Innocuous Letters of Offer


Legal News:

I obtained some favourable decisions at the Courts in the month of February 2004. The lesson to be shared from this is that a closer interaction and conferencing with the Clients assist Legal Counsel to appreciate the facts in dispute the more and accordingly, apply the right portions of the Law to the resolution of the dispute. The Nigerian Supreme Court re-affirmed this practical behaviour in the case of NEKA B.B.B Manufacturing Co. v. ACB International Bank Plc in its judgement delivered on January 16 th 2004 where it held that “evidence, whether oral or documentary, consist of facts, and facts are the fountain head of the Law”.

Also in February 2004, a new Chief Judge was sworn into office in Lagos State on the retirement of the old one. Unfortunately, some Court rooms at the Lagos High Court, Tafawa Balewa Square were gutted by fire.

The proposed amendment to the Economic and Financial Crimes Act passed through the National House of Representatives. Some of the proposed amendments include a restriction on the volume of cash that individuals and corporations can carry at a time and the reporting procedures.

In the United States , the former Chief Executive Officer of ENRON was arraigned for numerous charges of fraud, etc. This again brings for discussion, the issue of corporate governance and the personal liability of Executive Directors of a company for unacceptable executive decisions. I intend to send to you a newsletter on the latter in the coming month.

Tax Aspects to Mergers & Acquisitions in Nigeria

My senior tax colleagues at PriceWaterHouseCoopers, particularly Mr. Azeez Alatoye, drew my attention to my non mention, in my January 2004 Newsletter, of the tax aspects in a Merger and or Acquisition deal particularly to Section 32 of the Capital Gains Tax Act and Section 25 (9) of the Companies Income Tax Act.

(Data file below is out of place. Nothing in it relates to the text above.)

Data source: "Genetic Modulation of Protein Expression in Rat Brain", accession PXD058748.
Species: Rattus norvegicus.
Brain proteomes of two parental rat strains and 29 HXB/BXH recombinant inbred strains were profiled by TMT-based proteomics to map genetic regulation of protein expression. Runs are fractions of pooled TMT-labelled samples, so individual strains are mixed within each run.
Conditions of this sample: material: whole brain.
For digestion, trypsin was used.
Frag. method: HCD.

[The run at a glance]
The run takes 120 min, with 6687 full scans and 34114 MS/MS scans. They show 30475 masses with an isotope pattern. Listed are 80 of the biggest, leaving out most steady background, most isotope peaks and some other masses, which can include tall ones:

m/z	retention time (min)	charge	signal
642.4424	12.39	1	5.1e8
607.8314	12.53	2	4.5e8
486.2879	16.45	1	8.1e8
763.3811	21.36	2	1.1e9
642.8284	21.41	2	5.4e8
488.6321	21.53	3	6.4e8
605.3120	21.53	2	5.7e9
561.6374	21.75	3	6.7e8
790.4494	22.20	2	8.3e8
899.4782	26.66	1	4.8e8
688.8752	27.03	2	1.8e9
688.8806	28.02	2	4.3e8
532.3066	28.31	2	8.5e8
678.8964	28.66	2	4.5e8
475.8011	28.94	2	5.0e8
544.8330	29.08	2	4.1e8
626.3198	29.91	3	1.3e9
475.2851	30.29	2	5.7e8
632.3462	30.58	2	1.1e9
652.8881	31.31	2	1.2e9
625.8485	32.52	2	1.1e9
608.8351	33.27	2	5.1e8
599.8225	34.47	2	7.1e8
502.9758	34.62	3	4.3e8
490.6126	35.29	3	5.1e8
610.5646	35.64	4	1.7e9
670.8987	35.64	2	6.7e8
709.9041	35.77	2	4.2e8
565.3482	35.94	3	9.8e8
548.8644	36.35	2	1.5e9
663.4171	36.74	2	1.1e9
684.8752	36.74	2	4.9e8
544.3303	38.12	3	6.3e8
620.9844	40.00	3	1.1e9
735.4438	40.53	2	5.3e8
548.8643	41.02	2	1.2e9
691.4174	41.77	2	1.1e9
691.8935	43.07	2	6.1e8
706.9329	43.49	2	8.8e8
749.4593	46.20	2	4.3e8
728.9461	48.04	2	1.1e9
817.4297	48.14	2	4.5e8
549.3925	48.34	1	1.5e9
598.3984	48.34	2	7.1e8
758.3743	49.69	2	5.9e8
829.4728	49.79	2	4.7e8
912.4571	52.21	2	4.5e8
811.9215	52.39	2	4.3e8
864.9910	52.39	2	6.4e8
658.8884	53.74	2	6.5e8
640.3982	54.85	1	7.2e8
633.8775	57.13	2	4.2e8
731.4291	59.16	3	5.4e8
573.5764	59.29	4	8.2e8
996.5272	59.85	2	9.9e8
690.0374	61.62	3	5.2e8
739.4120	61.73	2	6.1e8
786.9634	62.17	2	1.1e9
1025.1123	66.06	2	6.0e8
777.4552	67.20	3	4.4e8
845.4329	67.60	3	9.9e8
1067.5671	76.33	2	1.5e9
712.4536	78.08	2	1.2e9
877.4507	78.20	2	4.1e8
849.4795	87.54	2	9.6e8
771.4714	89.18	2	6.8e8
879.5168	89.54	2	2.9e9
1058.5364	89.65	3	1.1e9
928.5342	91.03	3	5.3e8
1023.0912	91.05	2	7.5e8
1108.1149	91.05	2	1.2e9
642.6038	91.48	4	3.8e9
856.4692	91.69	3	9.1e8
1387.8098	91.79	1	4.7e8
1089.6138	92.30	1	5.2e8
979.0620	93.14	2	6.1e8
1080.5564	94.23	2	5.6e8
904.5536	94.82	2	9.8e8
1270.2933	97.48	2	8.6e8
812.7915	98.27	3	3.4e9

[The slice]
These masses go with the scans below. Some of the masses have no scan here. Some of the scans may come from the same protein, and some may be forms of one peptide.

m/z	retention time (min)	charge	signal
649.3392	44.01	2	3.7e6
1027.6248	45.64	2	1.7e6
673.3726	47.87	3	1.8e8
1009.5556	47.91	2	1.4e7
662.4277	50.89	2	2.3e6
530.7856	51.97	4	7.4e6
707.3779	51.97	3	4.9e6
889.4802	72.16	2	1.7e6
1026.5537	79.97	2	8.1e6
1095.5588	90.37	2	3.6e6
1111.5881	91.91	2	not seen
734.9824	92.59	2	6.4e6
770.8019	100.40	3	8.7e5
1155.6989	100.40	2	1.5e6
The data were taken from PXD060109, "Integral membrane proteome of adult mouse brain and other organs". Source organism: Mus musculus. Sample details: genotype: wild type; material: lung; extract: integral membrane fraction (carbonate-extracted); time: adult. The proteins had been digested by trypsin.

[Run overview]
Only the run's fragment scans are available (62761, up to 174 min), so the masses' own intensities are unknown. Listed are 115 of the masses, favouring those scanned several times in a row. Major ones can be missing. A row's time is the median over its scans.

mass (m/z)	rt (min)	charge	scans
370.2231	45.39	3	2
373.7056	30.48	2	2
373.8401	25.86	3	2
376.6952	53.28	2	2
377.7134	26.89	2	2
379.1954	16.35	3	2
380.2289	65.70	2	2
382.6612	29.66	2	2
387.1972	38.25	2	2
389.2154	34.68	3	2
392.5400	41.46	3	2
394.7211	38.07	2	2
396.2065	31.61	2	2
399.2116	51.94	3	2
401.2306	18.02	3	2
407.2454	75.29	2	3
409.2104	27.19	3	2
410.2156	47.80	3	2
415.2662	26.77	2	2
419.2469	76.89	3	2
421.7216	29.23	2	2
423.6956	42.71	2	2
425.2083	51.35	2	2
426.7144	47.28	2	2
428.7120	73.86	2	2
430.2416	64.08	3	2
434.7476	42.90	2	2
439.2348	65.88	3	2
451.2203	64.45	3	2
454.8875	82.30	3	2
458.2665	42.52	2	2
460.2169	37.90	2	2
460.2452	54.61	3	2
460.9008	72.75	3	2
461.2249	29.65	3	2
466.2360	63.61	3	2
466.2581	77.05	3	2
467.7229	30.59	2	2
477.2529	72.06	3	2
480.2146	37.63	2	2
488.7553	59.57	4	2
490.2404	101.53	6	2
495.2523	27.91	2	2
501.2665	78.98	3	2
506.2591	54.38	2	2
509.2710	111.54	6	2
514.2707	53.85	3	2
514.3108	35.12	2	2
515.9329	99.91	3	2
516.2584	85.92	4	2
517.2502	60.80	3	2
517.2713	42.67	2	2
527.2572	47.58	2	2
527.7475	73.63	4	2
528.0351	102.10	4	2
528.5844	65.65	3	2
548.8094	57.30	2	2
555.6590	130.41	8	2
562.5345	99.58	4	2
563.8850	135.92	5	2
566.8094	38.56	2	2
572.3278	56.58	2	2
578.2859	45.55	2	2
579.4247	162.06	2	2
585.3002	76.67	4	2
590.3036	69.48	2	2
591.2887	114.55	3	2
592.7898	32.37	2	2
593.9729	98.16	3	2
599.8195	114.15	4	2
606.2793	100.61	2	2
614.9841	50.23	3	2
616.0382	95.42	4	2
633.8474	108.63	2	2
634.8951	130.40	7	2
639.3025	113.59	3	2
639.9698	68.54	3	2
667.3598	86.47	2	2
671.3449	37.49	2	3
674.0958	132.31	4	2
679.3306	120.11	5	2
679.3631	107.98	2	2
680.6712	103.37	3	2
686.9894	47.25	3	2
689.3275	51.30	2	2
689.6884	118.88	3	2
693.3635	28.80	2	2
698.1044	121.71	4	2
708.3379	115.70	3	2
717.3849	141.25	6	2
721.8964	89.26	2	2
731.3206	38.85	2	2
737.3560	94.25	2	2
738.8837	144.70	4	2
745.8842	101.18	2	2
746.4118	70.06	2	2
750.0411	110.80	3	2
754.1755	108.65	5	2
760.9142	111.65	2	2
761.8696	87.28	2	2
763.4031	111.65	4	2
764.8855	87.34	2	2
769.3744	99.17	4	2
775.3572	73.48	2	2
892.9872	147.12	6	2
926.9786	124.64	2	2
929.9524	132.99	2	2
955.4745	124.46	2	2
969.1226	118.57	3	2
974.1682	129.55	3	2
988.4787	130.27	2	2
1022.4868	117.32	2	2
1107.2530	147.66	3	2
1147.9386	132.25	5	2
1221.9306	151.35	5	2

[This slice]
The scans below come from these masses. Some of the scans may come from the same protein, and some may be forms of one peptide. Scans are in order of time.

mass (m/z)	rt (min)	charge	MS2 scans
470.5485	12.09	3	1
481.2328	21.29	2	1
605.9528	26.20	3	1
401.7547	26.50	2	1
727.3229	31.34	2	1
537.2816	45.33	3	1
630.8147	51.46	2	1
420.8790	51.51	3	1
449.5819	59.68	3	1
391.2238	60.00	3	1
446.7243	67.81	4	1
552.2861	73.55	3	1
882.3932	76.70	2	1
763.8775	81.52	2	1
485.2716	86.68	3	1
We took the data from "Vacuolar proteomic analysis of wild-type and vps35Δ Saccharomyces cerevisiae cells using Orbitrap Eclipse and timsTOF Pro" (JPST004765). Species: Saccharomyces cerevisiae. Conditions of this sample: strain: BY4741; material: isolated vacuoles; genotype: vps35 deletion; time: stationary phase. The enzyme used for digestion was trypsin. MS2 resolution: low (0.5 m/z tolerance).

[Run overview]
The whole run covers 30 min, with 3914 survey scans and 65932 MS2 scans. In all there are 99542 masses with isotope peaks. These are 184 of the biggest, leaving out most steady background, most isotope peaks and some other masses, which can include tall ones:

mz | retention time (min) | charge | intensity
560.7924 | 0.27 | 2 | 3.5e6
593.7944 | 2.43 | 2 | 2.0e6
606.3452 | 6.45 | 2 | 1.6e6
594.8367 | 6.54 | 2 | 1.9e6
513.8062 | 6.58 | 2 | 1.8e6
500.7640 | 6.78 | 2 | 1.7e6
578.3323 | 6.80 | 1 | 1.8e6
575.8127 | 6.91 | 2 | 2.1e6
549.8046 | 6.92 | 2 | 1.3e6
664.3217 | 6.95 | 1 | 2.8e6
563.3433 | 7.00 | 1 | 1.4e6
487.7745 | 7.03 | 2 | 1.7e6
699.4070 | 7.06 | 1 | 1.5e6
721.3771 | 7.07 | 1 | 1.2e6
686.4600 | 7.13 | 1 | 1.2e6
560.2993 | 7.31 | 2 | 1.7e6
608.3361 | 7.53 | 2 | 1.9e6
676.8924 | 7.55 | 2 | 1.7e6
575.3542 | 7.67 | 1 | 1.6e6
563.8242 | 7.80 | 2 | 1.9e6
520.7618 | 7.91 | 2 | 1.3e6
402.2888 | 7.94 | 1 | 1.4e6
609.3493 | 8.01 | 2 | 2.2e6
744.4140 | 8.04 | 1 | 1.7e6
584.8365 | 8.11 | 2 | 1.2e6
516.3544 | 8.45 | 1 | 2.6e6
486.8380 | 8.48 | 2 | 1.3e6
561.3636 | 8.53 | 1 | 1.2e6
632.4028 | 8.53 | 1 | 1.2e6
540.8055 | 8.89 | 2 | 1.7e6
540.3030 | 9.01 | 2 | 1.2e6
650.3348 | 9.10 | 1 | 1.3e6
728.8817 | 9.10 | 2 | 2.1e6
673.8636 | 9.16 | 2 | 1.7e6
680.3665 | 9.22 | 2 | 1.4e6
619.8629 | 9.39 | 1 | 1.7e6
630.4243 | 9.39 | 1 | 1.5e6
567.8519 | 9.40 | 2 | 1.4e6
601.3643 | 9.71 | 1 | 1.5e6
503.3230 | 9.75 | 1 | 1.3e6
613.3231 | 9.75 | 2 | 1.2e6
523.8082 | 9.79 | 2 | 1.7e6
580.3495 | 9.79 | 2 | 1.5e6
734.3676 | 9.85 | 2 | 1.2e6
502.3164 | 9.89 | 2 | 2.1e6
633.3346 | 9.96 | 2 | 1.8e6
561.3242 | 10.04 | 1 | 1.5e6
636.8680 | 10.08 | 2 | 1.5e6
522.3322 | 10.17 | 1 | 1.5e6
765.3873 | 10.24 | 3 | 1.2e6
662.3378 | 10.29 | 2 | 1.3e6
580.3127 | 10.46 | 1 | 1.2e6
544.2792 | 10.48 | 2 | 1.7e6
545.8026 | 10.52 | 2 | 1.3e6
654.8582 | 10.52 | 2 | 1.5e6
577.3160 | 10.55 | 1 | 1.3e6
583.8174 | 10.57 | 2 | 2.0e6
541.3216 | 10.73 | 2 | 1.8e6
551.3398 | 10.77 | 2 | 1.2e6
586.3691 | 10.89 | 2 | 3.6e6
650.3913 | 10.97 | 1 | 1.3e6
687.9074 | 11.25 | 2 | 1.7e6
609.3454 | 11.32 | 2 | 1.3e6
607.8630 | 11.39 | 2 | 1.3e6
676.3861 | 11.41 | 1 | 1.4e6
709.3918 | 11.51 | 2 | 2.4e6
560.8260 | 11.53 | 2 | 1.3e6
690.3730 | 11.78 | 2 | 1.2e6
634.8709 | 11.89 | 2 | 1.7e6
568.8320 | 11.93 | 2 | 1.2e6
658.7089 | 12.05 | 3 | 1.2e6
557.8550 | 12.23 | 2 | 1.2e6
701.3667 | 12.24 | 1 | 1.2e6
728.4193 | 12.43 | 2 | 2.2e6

Section 32 of the Capital Gains Tax Act provides that “A person shall not be chargeable to tax under this Act, in respect of any gains arising from the acquisition of the share of a company either merged with, or taken over or absorbed by another company as a result of which the acquired company losses its identity as a limited liability company, provided that no cash payment is made in respect of the shares acquired ”. The underlining is mine.

ection 25 (9) of the Companies Income Tax Act on the other hand gives the Federal Board of Inland Revenue (“the Board”) the additional discretion of requiring either company involved in a merger or acquisition to guarantee or give security to the satisfaction of the Board, for the payment in full of all tax due or which may become due by the company selling or transforming such assets or business.

Innocuous Letters of Offer

Businesses continue to receive letters of offer from third parties offering introductory assistance in various areas, from recruitment of staff to products and services. The legal risk arises when the recipient acts on the letter and receives an “offending large invoice”.

The position of most legal Counsel, who represent the party who transmits the innocuous correspondence, is usually that an offer was made to the recipient company, which was accepted by conduct. The latter party is therefore estopped from denying a binding contract.

The Supreme Court in the case of Vulcan Gas Limited v. G.I.V Limited [2001] 5SC (Part 1) 1 @ 12 paras. 15-20 held that an agency relationship could arise in any one or more of the following ways:

  1. By express appointment of the agent by the principal, whether orally or formally;
  2. By ratification of the agent's acts by the principal;
  3. By virtue of the doctrine of estoppel;
  4. By implication of Law in the case of agency of necessity, and
  5. By presumption of Law in the case of cohabitation.


It is recommended that to avoid unwanted liability, each formal or informal offer should be followed by a polite inquiry as to the terms, conditions and consideration of the offer, in the same manner in which it was made or received. Should the response be contrary to the principle of your company or firm, nicely inform the person making the offer and thank him for the attempt.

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